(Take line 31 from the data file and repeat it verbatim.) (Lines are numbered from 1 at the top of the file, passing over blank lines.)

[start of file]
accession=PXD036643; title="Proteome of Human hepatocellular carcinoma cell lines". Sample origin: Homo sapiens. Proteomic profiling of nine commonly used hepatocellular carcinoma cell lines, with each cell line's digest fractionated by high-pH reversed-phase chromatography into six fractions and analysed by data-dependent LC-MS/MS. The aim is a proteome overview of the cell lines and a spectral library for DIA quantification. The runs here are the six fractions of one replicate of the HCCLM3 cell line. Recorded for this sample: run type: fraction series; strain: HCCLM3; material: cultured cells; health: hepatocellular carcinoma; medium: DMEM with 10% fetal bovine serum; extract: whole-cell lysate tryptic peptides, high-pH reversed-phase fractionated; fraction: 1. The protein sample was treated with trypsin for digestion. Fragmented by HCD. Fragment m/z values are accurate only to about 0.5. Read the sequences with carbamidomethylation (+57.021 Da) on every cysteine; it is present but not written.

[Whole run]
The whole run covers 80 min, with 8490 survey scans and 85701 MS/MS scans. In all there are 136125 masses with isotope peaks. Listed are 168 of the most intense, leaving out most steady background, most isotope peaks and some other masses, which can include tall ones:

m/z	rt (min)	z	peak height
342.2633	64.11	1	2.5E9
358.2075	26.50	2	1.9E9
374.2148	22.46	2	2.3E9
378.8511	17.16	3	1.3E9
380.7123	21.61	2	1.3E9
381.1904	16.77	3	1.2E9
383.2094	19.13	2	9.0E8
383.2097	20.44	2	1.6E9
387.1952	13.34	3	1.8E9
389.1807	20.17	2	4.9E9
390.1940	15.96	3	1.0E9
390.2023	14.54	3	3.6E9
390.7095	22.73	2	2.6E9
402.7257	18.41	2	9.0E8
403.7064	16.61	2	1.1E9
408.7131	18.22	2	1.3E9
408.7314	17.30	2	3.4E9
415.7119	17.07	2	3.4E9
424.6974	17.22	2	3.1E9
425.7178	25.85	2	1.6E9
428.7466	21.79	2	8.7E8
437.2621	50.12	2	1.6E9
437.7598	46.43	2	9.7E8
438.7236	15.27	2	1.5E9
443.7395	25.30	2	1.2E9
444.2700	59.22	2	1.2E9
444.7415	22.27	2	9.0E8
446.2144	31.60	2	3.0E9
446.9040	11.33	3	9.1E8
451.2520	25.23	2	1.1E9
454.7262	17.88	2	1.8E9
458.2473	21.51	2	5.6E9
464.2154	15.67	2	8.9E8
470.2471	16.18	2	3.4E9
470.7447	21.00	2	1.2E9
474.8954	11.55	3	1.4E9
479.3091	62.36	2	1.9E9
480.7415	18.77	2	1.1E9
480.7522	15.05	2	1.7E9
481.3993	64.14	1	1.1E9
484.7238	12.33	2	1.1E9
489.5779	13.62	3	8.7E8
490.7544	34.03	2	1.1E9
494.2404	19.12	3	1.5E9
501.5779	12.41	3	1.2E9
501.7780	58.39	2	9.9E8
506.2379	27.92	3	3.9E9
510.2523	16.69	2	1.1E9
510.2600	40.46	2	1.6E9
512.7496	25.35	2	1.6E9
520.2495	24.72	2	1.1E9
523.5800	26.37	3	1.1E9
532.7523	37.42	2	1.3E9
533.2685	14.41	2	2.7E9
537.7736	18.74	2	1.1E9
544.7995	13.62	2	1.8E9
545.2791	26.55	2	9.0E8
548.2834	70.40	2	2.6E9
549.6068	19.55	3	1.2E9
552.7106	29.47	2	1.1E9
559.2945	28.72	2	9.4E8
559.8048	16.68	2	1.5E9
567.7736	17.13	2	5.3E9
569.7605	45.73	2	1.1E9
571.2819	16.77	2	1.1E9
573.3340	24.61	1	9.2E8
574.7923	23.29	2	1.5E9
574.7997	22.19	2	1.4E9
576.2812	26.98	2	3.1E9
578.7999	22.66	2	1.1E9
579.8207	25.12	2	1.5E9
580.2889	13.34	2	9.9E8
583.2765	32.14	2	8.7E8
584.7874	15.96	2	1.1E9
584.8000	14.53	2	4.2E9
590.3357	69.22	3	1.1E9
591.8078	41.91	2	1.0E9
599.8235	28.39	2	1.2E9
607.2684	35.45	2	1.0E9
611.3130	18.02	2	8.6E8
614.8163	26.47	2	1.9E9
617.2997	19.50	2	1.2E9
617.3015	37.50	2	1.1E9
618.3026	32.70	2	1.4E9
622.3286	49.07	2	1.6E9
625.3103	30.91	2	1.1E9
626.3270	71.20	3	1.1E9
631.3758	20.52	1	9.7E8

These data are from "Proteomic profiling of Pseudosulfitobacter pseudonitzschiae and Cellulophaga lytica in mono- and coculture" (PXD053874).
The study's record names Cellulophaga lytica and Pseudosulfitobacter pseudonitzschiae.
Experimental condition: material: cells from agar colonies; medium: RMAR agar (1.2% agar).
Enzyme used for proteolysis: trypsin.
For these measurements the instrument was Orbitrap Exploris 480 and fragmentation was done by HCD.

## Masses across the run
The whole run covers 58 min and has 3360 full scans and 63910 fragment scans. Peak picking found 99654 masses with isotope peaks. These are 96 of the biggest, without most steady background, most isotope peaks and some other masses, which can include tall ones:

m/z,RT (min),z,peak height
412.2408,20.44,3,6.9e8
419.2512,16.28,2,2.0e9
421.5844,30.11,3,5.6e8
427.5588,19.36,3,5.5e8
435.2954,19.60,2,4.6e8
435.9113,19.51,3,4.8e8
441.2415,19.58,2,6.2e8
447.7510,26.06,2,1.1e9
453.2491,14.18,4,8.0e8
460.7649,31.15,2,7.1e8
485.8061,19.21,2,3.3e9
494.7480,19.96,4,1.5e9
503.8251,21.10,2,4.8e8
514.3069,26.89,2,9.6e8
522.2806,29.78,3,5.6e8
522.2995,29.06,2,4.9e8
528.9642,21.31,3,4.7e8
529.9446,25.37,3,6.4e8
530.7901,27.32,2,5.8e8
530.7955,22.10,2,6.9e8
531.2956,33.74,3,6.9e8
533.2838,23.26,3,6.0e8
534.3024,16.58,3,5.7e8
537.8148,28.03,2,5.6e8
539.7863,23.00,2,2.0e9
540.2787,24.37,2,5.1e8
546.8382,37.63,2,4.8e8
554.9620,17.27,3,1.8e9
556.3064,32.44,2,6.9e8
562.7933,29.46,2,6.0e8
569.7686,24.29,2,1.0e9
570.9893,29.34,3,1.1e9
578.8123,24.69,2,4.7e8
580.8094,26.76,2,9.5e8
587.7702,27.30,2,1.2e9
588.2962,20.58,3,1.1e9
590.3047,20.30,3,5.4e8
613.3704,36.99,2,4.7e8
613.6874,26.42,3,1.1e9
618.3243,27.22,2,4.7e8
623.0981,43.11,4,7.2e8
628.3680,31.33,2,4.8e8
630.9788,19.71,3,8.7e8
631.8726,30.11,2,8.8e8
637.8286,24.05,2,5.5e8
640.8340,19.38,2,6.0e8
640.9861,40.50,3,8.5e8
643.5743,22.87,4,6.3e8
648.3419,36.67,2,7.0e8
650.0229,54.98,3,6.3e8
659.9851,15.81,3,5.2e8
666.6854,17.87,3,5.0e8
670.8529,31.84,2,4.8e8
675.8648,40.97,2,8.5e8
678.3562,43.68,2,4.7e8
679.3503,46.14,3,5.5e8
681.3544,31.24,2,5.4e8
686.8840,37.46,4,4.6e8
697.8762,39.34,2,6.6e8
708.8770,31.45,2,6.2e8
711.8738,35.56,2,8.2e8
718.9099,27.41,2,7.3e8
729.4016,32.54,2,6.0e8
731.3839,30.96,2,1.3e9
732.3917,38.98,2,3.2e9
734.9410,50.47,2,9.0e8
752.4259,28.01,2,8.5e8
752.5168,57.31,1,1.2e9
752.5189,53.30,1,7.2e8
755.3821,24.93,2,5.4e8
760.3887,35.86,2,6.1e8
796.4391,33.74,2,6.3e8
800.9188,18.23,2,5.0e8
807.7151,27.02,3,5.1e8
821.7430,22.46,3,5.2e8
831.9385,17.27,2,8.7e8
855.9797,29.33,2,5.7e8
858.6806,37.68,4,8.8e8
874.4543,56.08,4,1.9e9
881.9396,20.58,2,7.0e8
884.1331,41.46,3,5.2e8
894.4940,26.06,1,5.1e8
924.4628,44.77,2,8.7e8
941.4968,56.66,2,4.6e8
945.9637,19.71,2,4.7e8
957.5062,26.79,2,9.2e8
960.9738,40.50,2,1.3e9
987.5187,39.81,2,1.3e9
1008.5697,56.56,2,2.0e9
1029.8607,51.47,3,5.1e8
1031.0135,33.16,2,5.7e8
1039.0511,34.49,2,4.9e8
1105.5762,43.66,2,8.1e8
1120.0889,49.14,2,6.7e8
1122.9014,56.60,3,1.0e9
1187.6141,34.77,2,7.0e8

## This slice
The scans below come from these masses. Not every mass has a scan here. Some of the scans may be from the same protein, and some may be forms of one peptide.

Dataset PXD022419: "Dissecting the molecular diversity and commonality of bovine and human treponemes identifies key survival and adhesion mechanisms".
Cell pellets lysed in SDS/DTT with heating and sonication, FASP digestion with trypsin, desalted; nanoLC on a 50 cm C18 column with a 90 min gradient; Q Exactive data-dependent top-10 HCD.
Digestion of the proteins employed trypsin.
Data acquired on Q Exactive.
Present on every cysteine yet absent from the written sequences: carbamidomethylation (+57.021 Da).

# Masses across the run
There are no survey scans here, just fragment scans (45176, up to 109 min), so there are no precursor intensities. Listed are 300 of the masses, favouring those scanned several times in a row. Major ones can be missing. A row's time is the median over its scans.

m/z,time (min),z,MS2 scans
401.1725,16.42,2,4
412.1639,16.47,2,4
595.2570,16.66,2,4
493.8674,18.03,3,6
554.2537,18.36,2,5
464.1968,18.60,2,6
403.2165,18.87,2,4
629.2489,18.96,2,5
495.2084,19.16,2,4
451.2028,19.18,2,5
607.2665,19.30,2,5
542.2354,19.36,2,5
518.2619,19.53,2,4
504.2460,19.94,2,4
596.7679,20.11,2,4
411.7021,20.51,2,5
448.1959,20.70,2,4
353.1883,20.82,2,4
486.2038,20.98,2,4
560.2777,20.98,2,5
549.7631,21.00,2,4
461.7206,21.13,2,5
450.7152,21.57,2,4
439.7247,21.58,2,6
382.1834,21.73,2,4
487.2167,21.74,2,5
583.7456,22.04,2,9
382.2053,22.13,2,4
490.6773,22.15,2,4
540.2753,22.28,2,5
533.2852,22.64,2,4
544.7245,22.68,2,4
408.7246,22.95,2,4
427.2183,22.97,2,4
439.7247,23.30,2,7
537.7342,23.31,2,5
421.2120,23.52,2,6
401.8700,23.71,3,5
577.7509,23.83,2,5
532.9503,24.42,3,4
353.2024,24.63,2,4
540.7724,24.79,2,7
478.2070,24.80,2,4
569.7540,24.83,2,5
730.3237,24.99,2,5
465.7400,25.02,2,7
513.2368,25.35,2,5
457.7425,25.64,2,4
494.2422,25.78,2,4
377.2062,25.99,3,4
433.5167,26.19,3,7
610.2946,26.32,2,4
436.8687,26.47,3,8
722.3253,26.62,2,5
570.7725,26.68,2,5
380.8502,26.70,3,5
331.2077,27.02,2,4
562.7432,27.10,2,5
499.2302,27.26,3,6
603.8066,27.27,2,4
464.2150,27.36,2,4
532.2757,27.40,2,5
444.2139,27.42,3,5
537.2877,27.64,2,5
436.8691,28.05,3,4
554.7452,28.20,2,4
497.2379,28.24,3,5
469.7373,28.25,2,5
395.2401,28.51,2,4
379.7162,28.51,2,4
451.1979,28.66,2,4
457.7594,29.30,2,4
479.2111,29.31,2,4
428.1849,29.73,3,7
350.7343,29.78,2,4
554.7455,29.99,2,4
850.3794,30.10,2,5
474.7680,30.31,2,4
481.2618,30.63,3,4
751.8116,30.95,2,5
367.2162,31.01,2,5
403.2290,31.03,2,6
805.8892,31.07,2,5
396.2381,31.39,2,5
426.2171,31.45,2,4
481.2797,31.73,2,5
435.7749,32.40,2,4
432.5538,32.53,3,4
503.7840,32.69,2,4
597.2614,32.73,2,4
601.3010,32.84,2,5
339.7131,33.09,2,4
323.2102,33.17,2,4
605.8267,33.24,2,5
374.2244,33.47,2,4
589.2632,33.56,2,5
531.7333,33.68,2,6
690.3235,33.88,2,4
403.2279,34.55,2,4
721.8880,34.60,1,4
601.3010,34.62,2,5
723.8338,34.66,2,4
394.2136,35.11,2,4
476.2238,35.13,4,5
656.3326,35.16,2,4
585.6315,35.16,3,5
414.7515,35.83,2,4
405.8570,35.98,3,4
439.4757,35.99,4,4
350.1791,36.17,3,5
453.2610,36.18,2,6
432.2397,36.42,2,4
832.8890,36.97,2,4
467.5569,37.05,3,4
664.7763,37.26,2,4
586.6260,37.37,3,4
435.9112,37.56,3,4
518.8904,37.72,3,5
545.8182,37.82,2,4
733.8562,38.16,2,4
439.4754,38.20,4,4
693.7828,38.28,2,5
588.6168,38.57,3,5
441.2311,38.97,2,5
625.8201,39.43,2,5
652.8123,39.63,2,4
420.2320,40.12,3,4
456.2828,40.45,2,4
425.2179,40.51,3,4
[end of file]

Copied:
444.7415	22.27	2	9.0E8